In another series of 218 uncrossmatched erythrocyte recipients,9 one patient who had several clinically significant antibodies that are known to cause erythrocyte destruction received four uncrossmatched erythrocyte units due to a gastrointestinal hemorrhage, developed a positive Coomb’s test (direct antiglobulin test), as well as changes in total bilirubin and creatinine concentrations suggestive of hemolysis. The other biochemical markers of hemolysis were not measured. Further testing revealed that at least one of the uncrossmatched erythrocyte units must have been positive for some of the antigens against which the patient had antibodies. Thus, the balance of probabilities in this case suggests that the patient hemolyzed from receipt of the uncrossmatched erythrocyte units. This patient died within a week after the uncrossmatched erythrocyte transfusion, although the role of the hemolysis in his demise is unclear. There were six other patients in this study who also had detectable clinically significant antibodies who did not hemolyze following transfusion of uncrossmatched erythrocytes. Overall in this study, only 1 of 218 (0.5%) patients who received uncrossmatched erythrocytes demonstrated evidence of hemolysis. Thus, these two studies, and the others reviewed in Boisen et al.,7 demonstrate that the rate of hemolysis in hemorrhaging patients who urgently require erythrocyte transfusion is very low, although the exact risk of hemolysis is hard to quantify based on the small number of recipients who had evidence of hemolysis. Uncrossmatched erythrocytes are safe to transfuse in patients whose life would be compromised by the typically short time required to provide crossmatched erythrocytes.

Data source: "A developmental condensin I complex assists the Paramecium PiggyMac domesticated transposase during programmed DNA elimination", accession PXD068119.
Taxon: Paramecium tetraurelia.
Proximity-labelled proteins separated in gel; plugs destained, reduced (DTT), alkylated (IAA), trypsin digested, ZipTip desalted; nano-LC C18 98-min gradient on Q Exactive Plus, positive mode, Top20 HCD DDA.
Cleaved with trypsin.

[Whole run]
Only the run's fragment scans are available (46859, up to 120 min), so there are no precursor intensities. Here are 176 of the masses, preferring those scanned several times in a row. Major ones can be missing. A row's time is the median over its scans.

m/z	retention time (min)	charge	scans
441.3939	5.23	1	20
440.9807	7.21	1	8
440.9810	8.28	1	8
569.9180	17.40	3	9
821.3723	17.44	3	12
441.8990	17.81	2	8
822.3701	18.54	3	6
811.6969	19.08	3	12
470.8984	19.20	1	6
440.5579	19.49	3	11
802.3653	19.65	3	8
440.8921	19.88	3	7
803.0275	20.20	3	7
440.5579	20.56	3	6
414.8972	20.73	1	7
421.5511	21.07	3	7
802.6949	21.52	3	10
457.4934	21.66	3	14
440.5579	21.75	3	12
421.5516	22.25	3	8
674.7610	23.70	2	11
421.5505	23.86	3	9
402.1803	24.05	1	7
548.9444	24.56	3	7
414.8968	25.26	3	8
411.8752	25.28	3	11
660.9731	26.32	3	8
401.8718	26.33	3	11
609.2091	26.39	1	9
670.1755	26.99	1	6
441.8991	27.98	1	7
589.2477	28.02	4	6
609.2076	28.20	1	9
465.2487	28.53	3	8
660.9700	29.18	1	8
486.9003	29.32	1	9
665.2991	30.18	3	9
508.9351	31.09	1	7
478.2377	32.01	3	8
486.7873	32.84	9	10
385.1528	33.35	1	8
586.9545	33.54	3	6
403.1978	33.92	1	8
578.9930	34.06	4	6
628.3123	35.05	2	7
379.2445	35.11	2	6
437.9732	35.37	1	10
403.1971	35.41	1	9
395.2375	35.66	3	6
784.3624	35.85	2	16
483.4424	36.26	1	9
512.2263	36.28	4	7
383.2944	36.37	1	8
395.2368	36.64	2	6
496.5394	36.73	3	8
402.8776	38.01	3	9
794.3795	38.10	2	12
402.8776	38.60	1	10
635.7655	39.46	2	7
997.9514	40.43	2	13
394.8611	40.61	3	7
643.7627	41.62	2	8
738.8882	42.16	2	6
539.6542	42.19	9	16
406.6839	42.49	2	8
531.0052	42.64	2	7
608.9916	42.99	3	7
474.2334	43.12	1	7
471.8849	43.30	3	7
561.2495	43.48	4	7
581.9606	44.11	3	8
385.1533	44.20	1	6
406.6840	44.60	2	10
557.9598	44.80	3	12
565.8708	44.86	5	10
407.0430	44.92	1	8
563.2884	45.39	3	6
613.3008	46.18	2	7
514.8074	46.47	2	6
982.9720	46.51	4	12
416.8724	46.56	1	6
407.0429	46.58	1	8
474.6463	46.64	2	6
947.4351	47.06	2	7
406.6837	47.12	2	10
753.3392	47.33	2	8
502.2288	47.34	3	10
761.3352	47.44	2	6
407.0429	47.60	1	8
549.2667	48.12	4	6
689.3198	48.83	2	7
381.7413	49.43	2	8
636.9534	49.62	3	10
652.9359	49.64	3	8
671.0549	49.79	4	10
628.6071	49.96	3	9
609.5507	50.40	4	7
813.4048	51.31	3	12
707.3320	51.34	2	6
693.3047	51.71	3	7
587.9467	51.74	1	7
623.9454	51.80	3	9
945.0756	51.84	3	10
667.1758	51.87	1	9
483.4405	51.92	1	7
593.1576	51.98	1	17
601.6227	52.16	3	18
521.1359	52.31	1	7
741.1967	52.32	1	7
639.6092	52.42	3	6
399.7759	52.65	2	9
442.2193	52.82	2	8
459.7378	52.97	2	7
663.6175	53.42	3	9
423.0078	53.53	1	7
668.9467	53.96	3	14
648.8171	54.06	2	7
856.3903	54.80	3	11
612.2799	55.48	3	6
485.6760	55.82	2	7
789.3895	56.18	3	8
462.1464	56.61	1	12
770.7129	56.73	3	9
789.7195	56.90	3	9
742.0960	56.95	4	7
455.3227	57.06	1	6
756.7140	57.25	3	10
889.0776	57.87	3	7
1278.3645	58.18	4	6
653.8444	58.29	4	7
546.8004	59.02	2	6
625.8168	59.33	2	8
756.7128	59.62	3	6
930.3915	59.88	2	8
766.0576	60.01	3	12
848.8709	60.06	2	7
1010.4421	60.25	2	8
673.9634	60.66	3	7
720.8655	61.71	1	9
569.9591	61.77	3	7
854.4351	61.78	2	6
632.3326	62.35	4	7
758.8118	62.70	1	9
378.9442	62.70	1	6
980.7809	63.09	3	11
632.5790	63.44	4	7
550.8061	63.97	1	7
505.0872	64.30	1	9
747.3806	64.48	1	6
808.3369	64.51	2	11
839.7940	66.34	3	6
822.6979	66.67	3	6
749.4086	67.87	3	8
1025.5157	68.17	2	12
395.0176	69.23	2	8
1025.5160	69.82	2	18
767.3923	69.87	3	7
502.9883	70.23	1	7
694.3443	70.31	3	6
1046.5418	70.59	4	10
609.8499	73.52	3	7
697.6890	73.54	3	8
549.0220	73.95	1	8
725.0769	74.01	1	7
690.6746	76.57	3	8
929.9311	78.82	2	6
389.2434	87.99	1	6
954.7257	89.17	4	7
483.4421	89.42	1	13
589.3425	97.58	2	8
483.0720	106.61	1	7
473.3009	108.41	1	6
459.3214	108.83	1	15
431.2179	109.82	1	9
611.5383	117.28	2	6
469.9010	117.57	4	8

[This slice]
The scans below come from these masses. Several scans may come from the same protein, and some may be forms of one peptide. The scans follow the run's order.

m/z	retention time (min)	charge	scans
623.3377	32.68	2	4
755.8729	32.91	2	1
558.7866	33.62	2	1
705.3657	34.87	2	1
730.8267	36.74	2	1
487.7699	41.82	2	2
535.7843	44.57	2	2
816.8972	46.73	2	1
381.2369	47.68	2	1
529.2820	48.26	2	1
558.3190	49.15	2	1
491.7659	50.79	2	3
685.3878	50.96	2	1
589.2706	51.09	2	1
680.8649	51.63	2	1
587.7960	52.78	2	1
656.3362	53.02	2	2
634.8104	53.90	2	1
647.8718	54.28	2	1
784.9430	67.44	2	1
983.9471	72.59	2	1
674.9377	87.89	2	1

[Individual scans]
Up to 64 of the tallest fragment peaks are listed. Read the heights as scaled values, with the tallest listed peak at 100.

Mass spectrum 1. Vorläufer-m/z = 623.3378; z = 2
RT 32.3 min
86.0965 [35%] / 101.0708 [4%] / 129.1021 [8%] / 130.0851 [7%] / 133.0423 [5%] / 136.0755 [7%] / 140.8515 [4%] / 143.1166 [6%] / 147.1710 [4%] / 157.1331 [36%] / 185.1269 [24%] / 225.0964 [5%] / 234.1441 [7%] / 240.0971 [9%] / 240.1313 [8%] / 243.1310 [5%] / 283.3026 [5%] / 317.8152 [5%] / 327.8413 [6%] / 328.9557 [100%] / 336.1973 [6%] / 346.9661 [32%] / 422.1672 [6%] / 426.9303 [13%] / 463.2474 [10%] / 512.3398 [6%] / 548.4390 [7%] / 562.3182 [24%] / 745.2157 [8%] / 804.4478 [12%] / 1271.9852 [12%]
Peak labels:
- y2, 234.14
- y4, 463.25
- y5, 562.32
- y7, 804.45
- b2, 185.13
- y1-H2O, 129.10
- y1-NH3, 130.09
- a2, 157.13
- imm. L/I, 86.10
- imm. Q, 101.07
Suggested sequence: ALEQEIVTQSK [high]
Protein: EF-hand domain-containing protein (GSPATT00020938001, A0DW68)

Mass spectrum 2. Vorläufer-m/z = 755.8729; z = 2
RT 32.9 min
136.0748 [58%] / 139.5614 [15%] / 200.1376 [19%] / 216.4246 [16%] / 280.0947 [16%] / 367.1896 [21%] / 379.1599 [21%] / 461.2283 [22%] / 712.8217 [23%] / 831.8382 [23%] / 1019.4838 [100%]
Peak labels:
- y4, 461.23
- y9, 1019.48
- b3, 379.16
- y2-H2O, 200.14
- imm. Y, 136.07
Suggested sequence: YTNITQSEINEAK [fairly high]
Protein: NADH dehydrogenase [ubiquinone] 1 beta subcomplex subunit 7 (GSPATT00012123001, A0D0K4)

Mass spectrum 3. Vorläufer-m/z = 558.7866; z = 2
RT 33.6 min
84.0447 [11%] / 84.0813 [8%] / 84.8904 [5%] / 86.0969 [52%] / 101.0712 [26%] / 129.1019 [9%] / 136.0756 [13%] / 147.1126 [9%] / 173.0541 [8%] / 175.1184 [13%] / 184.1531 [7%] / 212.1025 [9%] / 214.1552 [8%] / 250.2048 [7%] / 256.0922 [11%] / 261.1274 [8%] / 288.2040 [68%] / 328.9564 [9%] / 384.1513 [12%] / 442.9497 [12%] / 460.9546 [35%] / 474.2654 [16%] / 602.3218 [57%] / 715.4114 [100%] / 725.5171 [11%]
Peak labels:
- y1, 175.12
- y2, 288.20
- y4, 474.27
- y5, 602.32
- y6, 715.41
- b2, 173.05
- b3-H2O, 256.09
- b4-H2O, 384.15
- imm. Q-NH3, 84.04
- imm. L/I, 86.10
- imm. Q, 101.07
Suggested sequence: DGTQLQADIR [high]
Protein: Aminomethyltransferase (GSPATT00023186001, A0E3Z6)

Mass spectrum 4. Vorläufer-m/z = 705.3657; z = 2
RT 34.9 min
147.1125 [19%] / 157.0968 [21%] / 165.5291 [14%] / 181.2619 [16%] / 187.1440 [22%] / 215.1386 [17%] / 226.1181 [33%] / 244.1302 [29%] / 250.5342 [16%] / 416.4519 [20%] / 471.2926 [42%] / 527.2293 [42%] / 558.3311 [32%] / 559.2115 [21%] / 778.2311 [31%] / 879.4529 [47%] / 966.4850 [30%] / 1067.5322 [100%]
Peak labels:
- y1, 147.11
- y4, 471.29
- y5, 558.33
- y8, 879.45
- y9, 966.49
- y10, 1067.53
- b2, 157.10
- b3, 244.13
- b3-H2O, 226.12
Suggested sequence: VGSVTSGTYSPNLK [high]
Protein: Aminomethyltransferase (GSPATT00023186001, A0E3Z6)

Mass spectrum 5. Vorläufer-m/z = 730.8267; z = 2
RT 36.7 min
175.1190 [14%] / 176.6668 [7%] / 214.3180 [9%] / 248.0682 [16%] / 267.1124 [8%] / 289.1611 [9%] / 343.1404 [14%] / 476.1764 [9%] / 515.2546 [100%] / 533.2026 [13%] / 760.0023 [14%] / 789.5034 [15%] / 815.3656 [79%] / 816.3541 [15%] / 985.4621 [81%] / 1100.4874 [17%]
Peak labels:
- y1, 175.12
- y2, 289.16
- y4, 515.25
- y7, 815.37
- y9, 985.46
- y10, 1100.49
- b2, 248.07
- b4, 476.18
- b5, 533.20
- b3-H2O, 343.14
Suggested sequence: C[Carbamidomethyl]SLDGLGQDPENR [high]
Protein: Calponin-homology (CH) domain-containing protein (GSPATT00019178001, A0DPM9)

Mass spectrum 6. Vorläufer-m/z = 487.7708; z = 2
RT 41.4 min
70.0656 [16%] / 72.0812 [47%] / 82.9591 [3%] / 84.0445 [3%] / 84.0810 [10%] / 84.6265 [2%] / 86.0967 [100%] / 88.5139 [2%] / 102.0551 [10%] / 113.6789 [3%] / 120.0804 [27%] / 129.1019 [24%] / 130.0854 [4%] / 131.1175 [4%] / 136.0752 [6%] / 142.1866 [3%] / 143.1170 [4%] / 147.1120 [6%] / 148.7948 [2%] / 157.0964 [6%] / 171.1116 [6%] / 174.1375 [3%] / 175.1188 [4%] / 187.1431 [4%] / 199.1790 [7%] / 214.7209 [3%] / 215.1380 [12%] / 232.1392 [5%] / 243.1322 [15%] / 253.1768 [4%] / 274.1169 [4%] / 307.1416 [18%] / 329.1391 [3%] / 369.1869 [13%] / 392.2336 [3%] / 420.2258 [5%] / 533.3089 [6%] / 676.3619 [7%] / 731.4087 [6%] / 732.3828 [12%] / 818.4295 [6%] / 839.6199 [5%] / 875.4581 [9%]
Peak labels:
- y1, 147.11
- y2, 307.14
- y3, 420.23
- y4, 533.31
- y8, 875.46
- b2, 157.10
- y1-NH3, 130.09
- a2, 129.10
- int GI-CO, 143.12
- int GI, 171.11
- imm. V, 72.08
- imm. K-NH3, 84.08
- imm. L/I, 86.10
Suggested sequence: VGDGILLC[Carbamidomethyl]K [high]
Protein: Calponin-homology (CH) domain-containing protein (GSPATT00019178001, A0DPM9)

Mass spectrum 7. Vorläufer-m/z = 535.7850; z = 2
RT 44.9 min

The studies demonstrating the very low rate of hemolysis after transfusion of uncrossmatched erythrocytes have all been in hemorrhaging patients requiring urgent transfusions; the safety of administering uncrossmatched blood to otherwise stable patients without a valid type and screen cannot be inferred from these studies. For example, a stable postoperative patient who requires erythrocyte transfusion to reach a predetermined Hb concentration should not receive uncrossmatched erythrocytes, as it is unclear if the very low rate of hemolysis applies to patients other than those who required emergency transfusions.